CEOs’ personal experience of unseasonably high temperatures leads them to curb their companies’ carbon emissions

CEOs’ personal experience of unseasonably high temperatures  leads them to curb their companies’ carbon emissions

With Europe experiencing unprecedented temperatures this summer, and global warming being felt more than ever, the consequences for the future of humanity are increasingly worrying. However, a recent study reveals an unexpected effect of unusually high temperatures.


Professors Alexandre Garel (Audencia) and Arthur Petit-Romec (Toulouse Business School) have observed a direct link between CEOs’ exposure to abnormally high temperatures and the decrease in carbon emissions from their companies, following this exposure. This suggests that CEOs are revising their perception of the reality of global warming and, as a result, are more likely to initiate concrete actions to curb emissions.

The analysis builds on an emerging body of research on the ‘local warming’ effect, which suggests that people’s judgements about global warming and its consequences are influenced by recent local temperatures.

The study considers a CEO to have been exposed to abnormally hot weather if the temperature in a city where he or she resides over the past 12 months is at least 2 degrees Fahrenheit higher than the average temperature observed for the same month of the year and the average annual temperature over the past 10 years. Carbon emissions are scaled by company size to account for the fact that larger companies tend to have higher carbon emission levels.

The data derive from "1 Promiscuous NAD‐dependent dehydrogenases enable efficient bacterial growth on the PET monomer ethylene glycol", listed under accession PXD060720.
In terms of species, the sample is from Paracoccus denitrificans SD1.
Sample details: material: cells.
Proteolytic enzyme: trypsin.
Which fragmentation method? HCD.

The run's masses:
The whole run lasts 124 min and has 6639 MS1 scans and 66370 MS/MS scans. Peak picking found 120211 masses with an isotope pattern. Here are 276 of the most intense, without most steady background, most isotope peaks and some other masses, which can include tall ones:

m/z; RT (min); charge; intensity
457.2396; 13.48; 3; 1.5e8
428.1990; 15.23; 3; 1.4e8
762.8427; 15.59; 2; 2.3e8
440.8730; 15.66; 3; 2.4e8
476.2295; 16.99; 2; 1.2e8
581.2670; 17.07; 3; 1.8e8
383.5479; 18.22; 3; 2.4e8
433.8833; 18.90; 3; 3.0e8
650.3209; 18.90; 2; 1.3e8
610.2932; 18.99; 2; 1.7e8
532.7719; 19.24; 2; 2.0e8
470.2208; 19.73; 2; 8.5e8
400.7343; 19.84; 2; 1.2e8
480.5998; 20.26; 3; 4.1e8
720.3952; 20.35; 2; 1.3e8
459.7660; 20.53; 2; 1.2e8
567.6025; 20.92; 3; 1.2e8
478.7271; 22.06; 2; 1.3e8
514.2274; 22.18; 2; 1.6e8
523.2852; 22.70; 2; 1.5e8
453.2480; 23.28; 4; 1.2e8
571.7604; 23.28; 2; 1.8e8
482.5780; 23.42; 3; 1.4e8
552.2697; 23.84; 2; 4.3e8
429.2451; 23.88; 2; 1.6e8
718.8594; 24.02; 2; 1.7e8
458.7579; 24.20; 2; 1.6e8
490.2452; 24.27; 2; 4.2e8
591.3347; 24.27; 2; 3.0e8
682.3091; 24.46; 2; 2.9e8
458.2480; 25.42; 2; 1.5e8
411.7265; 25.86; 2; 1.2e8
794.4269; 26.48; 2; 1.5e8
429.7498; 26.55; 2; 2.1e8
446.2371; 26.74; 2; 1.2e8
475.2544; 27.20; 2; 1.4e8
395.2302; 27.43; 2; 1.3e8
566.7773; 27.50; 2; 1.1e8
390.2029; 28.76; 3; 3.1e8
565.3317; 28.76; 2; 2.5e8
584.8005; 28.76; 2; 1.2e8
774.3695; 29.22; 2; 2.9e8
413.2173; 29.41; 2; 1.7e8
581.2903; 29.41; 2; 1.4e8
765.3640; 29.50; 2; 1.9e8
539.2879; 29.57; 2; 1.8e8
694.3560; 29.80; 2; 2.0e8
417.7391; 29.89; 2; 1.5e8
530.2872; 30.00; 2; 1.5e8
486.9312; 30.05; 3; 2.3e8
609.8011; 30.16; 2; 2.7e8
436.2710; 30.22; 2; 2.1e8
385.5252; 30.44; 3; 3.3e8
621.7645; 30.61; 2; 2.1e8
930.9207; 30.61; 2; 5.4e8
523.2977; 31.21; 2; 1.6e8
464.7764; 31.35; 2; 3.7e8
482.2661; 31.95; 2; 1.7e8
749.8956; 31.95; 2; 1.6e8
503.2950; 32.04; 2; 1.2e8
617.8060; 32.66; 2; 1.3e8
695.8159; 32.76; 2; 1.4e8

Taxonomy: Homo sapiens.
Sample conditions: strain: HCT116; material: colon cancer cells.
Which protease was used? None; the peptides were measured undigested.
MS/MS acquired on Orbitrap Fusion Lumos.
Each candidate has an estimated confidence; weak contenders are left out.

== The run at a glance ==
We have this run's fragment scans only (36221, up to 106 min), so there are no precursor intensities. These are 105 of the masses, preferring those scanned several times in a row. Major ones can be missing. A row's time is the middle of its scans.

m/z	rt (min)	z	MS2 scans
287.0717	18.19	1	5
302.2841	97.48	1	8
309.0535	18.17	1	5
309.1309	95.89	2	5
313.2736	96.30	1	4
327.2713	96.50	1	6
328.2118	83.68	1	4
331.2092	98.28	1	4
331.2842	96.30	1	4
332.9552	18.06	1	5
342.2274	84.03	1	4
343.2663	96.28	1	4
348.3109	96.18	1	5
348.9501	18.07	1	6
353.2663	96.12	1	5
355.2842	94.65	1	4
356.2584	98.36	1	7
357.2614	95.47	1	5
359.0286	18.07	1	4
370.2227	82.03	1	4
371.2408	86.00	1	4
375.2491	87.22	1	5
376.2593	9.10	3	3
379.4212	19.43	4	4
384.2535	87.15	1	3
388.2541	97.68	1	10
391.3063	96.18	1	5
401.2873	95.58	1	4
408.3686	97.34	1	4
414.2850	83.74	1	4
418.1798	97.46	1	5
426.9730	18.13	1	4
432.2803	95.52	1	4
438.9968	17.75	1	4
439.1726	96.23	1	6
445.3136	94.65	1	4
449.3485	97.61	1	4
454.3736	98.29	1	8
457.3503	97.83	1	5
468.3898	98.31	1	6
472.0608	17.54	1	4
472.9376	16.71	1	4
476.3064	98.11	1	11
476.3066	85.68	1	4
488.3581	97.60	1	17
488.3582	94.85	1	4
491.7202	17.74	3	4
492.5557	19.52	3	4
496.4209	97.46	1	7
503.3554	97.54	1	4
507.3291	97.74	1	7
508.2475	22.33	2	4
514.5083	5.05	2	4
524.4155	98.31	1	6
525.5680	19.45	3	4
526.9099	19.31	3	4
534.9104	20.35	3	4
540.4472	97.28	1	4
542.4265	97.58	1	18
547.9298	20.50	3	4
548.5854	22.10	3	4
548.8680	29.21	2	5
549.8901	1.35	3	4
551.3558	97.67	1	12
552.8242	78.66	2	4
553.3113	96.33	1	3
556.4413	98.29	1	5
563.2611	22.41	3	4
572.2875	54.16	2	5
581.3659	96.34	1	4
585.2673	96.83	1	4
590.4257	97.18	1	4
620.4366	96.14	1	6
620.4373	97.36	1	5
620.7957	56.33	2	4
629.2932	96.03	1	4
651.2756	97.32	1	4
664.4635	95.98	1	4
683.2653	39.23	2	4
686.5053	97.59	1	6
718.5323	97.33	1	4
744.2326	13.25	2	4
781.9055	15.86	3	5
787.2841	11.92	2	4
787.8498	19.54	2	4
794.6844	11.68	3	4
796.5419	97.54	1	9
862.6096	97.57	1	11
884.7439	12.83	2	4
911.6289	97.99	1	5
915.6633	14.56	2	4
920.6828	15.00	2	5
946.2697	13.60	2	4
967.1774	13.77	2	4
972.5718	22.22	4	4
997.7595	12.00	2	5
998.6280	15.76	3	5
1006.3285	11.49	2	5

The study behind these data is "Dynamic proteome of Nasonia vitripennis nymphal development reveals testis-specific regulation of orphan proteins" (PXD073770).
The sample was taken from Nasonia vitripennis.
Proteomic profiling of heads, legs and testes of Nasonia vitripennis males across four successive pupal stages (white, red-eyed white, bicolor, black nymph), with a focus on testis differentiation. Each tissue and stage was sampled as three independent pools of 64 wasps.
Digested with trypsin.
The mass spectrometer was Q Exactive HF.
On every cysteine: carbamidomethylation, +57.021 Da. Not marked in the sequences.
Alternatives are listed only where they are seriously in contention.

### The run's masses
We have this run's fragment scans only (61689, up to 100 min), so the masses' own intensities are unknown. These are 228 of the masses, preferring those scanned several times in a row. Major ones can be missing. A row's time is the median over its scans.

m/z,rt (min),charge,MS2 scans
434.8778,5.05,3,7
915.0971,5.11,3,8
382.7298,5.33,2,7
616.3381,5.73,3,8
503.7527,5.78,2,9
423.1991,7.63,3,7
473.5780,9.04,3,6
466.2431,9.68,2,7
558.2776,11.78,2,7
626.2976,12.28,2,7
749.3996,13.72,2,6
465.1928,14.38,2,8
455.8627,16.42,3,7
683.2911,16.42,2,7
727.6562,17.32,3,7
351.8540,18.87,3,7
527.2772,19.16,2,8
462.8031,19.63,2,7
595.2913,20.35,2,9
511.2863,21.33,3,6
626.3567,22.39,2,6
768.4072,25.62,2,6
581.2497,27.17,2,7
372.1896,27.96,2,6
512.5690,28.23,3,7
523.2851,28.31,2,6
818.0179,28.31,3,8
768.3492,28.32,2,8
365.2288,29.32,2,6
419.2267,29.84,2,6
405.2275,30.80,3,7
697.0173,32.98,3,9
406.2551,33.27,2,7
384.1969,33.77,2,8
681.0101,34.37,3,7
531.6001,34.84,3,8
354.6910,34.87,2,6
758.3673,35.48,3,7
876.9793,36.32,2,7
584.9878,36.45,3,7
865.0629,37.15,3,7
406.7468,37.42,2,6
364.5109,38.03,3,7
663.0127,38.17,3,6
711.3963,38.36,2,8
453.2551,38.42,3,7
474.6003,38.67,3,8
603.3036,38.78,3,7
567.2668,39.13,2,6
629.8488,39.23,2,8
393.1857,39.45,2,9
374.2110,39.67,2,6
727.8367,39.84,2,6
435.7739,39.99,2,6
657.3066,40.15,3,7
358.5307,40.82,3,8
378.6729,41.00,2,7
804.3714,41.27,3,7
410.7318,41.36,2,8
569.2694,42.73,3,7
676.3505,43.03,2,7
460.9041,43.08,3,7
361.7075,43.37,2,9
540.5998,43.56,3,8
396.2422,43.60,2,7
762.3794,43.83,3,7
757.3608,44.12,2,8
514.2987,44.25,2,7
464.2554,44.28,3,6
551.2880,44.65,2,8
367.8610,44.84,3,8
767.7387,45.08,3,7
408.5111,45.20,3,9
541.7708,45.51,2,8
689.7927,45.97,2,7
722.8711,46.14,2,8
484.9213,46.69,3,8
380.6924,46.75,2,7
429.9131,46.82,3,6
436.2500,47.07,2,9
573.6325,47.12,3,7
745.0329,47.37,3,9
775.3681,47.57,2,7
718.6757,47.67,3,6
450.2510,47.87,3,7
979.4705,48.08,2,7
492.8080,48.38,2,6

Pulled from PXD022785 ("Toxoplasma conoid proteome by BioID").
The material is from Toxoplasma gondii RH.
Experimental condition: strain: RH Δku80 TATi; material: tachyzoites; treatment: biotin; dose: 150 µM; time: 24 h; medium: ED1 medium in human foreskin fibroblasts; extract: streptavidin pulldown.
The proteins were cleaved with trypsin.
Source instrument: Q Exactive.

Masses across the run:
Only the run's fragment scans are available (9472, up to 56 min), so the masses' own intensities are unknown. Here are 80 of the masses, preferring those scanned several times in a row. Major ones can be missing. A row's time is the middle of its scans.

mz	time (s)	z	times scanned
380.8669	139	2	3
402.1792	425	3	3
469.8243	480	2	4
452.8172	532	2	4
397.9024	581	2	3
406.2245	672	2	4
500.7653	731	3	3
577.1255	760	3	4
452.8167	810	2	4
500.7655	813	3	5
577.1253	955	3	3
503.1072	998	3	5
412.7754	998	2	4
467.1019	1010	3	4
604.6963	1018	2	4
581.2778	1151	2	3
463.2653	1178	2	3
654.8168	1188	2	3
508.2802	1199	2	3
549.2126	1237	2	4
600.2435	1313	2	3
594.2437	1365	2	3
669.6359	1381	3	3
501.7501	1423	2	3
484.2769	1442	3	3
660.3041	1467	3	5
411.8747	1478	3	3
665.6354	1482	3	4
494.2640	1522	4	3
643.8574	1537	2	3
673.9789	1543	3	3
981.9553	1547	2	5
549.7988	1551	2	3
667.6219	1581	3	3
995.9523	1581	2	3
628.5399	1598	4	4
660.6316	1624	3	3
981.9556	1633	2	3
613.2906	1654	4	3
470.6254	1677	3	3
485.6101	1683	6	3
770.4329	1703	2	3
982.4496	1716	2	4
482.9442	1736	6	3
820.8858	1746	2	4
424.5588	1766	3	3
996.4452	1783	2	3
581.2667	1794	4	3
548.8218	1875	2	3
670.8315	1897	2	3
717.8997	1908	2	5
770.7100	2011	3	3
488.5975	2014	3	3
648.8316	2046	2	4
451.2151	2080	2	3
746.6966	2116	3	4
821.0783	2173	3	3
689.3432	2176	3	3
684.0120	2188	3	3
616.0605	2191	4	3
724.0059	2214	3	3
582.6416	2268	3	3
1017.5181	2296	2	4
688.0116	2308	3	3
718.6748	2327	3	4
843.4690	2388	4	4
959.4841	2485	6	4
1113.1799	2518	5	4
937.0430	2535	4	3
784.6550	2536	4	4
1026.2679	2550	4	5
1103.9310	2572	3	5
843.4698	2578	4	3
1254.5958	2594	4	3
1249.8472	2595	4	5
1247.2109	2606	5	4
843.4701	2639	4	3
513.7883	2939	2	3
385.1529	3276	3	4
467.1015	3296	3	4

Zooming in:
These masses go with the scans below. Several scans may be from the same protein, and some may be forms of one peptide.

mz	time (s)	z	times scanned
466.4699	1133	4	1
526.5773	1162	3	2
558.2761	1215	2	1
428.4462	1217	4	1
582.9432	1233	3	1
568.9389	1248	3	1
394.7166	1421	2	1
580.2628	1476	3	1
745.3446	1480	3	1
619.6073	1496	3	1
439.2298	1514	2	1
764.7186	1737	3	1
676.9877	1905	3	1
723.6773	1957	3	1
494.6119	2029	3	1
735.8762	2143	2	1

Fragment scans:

Based on a sample of 647 US listed companies over the period 2002-2018, the researchers found that in the two years following their CEO’s exposure, companies reduced their carbon emissions by an average of 27 tons per million dollars of assets compared to companies whose CEOs were not exposed to abnormally hot temperatures.


Pr. Alexandre Garel comments: “This effect is significant, representing more than 10% of the standard deviation of carbon intensity in our sample and corresponding to a reduction in emissions of 378,000 tons. Our results highlight the role played by CEOs’ personal experience of climate change in reducing companies’ carbon emissions.”

Garel continues: “It also gives a mixed picture about companies’ climate inaction. But as the consequences of climate warming are being felt more widely, this will encourage more business leaders to intensify their efforts to further curb their companies’ emissions.”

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